a dime short and a day late

‘Twas a bright autumn day, when Olli craved for a cold and caffeinated beverage. He grabbed two 50c coins from his wallet and cheerfully started his trek towards his friend the drink vending machine downstairs. Waddling down the stairs he played with the coins in his palms. Passing his coworkers enjoying a cup of coffee at the bottom of the stairs our intrepid hero waved them a friendly hello.

Before entering the hallway guarding the common room and kitchen that was home to the vending machine, he stopped dead in his tracks.

Turning about he meekly asked his coworkers: „Does anyone have 10c? I forgot it got more expensive.“

His gentle and beautiful coworker from the marketing department was glad to help out, while everyone grinned at our hero’s oversight.

„With my luck the machine will be empty“, he quipped and walked towards the glass door separating him from the machine offering bottled soft drinks in exchange for currency. A column of red lights glared at him malevolently, indicating the barren waste of the soulless machine’s empty hold.

Cursing the machine and it’s makers and his fate and everything in his way he went back to the smirking coworkers, returned the shiny coin he just had obtained and sullenly trundled back up to his desk.

“Only Fanta left”, he mumbled. “I don’t like Fanta.”


True story.

Olli’s Saturday School – Happy German Halloween?

Kids these days probably wouldn’t believe it, but actually Germany does not have a Halloween tradition like the United States do.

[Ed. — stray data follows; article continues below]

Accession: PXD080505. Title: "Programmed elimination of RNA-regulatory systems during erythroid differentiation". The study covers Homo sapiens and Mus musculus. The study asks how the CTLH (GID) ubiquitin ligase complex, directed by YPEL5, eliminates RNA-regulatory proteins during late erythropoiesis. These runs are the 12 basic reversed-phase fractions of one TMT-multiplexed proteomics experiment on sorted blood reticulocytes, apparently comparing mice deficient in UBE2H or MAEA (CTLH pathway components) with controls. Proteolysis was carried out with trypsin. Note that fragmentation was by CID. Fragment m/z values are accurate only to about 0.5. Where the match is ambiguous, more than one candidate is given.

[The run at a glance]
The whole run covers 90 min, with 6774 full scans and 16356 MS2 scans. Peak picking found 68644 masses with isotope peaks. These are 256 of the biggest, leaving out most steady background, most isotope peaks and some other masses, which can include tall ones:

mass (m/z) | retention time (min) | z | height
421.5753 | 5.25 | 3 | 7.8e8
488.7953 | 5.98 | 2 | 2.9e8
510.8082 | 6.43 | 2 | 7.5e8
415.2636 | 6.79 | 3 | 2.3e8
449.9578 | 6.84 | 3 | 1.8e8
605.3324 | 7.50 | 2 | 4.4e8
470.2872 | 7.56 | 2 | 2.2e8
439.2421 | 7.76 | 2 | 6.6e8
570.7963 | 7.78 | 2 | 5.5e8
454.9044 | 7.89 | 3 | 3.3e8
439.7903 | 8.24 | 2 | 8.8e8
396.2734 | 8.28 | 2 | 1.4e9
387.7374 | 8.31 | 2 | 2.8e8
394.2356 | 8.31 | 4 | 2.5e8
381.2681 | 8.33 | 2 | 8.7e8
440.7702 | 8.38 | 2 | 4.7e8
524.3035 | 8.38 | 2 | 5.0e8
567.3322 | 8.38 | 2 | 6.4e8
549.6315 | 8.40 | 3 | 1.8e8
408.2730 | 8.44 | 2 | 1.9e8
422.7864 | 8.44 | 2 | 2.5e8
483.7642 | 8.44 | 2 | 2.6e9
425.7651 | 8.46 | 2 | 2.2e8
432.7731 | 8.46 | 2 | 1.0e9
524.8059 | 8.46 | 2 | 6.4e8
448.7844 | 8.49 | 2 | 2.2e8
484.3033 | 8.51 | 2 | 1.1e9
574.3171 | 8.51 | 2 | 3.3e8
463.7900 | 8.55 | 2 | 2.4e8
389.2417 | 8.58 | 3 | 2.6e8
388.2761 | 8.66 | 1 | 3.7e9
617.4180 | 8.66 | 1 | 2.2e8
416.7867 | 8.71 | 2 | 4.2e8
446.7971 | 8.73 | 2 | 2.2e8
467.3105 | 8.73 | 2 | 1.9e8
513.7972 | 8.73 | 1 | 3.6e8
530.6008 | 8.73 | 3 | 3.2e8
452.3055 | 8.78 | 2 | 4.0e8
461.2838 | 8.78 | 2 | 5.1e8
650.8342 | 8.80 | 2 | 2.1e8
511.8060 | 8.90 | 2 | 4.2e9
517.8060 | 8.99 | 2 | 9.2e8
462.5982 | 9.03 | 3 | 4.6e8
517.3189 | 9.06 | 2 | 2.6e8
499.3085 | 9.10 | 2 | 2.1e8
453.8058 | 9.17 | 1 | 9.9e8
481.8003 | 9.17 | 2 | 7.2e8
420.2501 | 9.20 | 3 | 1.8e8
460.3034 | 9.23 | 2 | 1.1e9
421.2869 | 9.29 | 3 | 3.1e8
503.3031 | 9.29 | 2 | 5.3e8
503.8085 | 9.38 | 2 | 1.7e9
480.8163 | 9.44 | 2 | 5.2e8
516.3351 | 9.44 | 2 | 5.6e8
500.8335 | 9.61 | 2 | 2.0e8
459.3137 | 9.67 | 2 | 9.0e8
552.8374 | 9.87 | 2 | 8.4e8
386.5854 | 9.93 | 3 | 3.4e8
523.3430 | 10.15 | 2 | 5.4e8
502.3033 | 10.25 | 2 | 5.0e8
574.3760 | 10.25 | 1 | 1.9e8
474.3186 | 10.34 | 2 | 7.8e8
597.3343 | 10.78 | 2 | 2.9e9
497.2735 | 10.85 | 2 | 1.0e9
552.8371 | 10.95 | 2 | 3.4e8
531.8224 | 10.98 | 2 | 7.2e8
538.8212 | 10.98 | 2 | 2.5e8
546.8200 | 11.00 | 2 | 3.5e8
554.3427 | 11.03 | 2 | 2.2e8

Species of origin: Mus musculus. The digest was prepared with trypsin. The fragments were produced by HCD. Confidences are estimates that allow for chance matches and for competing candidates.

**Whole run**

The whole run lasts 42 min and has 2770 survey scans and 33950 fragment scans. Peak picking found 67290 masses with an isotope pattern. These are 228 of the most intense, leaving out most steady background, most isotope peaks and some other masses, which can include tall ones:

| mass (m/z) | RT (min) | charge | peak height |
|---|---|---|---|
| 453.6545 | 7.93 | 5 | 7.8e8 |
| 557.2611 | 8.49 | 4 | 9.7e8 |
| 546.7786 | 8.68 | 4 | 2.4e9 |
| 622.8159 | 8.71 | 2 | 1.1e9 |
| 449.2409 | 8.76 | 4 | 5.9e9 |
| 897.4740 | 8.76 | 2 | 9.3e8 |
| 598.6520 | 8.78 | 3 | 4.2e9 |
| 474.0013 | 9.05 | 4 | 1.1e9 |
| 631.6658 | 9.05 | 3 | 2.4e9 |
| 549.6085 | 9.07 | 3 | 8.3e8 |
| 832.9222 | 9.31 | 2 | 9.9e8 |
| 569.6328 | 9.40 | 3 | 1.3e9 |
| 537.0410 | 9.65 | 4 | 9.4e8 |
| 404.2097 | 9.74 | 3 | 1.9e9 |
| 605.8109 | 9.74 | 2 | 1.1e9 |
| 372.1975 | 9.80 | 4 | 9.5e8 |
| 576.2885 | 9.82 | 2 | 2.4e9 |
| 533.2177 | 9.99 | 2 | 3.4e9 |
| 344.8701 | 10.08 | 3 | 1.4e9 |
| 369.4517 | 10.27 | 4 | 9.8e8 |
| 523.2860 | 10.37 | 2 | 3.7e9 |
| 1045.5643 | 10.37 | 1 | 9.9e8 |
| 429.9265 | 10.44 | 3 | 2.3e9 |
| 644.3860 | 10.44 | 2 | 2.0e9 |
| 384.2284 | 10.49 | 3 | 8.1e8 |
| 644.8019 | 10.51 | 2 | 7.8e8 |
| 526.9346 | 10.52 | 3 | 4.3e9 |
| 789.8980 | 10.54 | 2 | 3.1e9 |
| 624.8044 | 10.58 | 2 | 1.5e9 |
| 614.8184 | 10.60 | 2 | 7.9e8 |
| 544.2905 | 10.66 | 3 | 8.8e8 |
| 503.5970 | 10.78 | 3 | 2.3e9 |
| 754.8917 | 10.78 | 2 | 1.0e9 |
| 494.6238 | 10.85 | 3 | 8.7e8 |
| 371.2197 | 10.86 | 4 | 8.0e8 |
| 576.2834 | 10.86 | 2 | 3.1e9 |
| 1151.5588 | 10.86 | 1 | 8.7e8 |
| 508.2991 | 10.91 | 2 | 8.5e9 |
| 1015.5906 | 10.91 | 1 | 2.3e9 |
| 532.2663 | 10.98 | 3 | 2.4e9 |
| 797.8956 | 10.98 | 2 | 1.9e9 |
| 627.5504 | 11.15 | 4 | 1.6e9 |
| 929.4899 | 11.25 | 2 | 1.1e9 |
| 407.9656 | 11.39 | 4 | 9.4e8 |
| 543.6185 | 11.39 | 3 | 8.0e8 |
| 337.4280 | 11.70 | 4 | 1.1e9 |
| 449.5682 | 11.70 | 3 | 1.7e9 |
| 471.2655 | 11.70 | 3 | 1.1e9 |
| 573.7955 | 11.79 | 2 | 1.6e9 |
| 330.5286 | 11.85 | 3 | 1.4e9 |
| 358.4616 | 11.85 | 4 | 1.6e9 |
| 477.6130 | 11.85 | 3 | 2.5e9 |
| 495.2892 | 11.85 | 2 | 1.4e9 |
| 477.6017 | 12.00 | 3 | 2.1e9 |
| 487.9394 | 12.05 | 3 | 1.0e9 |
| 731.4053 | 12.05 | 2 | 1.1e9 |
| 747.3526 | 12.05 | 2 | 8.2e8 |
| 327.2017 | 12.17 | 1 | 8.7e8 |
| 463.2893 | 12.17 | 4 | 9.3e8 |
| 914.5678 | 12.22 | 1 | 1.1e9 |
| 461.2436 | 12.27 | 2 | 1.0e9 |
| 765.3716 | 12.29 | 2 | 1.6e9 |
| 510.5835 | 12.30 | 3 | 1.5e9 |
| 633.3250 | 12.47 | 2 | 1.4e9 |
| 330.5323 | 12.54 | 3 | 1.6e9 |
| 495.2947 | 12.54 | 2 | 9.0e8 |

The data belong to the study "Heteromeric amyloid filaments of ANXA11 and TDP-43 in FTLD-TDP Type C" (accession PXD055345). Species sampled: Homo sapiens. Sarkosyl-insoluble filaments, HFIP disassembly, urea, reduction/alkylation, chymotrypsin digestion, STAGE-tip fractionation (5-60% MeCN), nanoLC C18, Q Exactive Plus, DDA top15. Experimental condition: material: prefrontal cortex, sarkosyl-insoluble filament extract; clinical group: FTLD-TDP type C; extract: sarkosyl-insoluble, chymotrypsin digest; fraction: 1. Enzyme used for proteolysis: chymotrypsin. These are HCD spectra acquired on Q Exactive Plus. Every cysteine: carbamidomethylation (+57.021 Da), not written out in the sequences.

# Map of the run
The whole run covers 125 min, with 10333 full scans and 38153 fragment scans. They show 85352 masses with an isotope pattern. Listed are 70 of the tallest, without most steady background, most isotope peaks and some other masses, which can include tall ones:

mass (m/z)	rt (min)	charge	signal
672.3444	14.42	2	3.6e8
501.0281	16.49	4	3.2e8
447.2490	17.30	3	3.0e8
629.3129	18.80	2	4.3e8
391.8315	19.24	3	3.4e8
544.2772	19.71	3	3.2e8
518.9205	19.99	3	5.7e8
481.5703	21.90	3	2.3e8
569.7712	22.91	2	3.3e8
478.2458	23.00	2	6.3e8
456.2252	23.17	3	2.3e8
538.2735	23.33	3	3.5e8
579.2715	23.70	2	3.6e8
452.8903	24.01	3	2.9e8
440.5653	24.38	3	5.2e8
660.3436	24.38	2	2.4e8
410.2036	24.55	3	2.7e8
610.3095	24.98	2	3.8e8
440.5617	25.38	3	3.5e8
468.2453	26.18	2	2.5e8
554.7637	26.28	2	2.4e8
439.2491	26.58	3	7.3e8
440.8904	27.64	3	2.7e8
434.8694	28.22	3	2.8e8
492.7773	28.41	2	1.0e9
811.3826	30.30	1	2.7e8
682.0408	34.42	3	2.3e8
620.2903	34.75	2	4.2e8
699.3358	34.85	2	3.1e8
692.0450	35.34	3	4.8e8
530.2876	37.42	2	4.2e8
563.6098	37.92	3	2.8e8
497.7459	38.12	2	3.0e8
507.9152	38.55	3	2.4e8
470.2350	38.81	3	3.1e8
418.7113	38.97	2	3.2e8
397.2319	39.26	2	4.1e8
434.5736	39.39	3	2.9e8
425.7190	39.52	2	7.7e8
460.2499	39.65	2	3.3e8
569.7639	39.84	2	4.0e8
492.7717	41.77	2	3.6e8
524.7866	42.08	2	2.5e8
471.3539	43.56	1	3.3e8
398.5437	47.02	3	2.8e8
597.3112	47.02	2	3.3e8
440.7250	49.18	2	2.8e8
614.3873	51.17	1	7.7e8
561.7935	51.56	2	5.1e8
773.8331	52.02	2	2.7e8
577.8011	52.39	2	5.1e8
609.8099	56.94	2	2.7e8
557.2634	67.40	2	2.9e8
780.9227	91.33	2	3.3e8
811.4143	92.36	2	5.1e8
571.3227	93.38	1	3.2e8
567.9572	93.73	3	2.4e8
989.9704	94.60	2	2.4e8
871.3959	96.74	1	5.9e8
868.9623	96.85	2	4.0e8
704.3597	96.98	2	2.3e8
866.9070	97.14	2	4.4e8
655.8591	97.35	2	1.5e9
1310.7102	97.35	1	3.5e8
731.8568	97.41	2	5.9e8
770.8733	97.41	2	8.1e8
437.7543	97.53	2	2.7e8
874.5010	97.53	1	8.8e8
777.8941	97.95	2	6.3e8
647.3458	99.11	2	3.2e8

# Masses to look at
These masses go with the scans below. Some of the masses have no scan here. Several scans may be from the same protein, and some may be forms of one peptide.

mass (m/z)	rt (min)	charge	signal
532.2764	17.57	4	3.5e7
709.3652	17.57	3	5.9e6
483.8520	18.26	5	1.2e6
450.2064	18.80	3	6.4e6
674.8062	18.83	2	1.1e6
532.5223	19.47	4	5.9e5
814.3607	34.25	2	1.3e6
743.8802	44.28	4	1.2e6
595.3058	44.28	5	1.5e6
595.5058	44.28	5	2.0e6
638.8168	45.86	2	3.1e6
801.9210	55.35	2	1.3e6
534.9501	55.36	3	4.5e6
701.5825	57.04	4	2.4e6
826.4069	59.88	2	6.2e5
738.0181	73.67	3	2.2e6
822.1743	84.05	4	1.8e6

All Saints’ Day or All Hallows is called Allerheiligen in Germany and one of the highest Catholic holidays. It’s also a public holiday here. No work. You’re welcome, protestants. ;-)

In some of our states or Bundesländer it is a socalled “silent holiday”. This means public parties, dances and events that do not conform to the serious character of this day are illegal on that day. When Halloween became popular in Germany, some of those rules where bent, in 2008 that was explicitly forbidden again.

My oldest memory of anything Halloween-related must have been in the early nineties when we got satellite TV at home and I started watching that animated Ghostbusters show. I vaguely remember an episode with the Jack-O’Lantern headed ghost Sam Hain.

The 90s is when sort of a German Halloween tradition started. That is we started copying what we saw in US tv shows and movies, I guess. US sitcoms like the Bill Cosby Show and Friends became popular in Germany and us kids obviously picked up a lot of US subcultural things. Like Halloween. German businesses were obviously keen to exploit that, started selling Halloween-themed candy, decorations and whatever else you could think of to commercialize a custom that was practically unknown up to now.

In the following two decades it became more and more prevalent, people started having Halloween-themed parties. Hey, lets put on ghost and witch costumes so we can get drunk in a room decorated with bats and skulls! Or let’s just get drunk and call it a Halloween party. Who cares?

The fun custom of carving stuff into pumpkins and crafting Halloween-themed decorations is something that’s occasionally done here now, but we don’t actually have a fancy name like Jack O’Lantern here. I’d have to check, but we probably call them Kürbislaterne (pumpkin lantern) if there’s an actual light in it, or maybe Kürbiskopf (pumpkin head). Or whatever description fits depending on what is carved into it. If anything.

According to common public sources, trick-or-treating on Halloween appeared in several European (and African) countries in 2010. I’d never noticed it up until last year when I saw kids walking around my neighborhood, costumed and lugging empty bags around.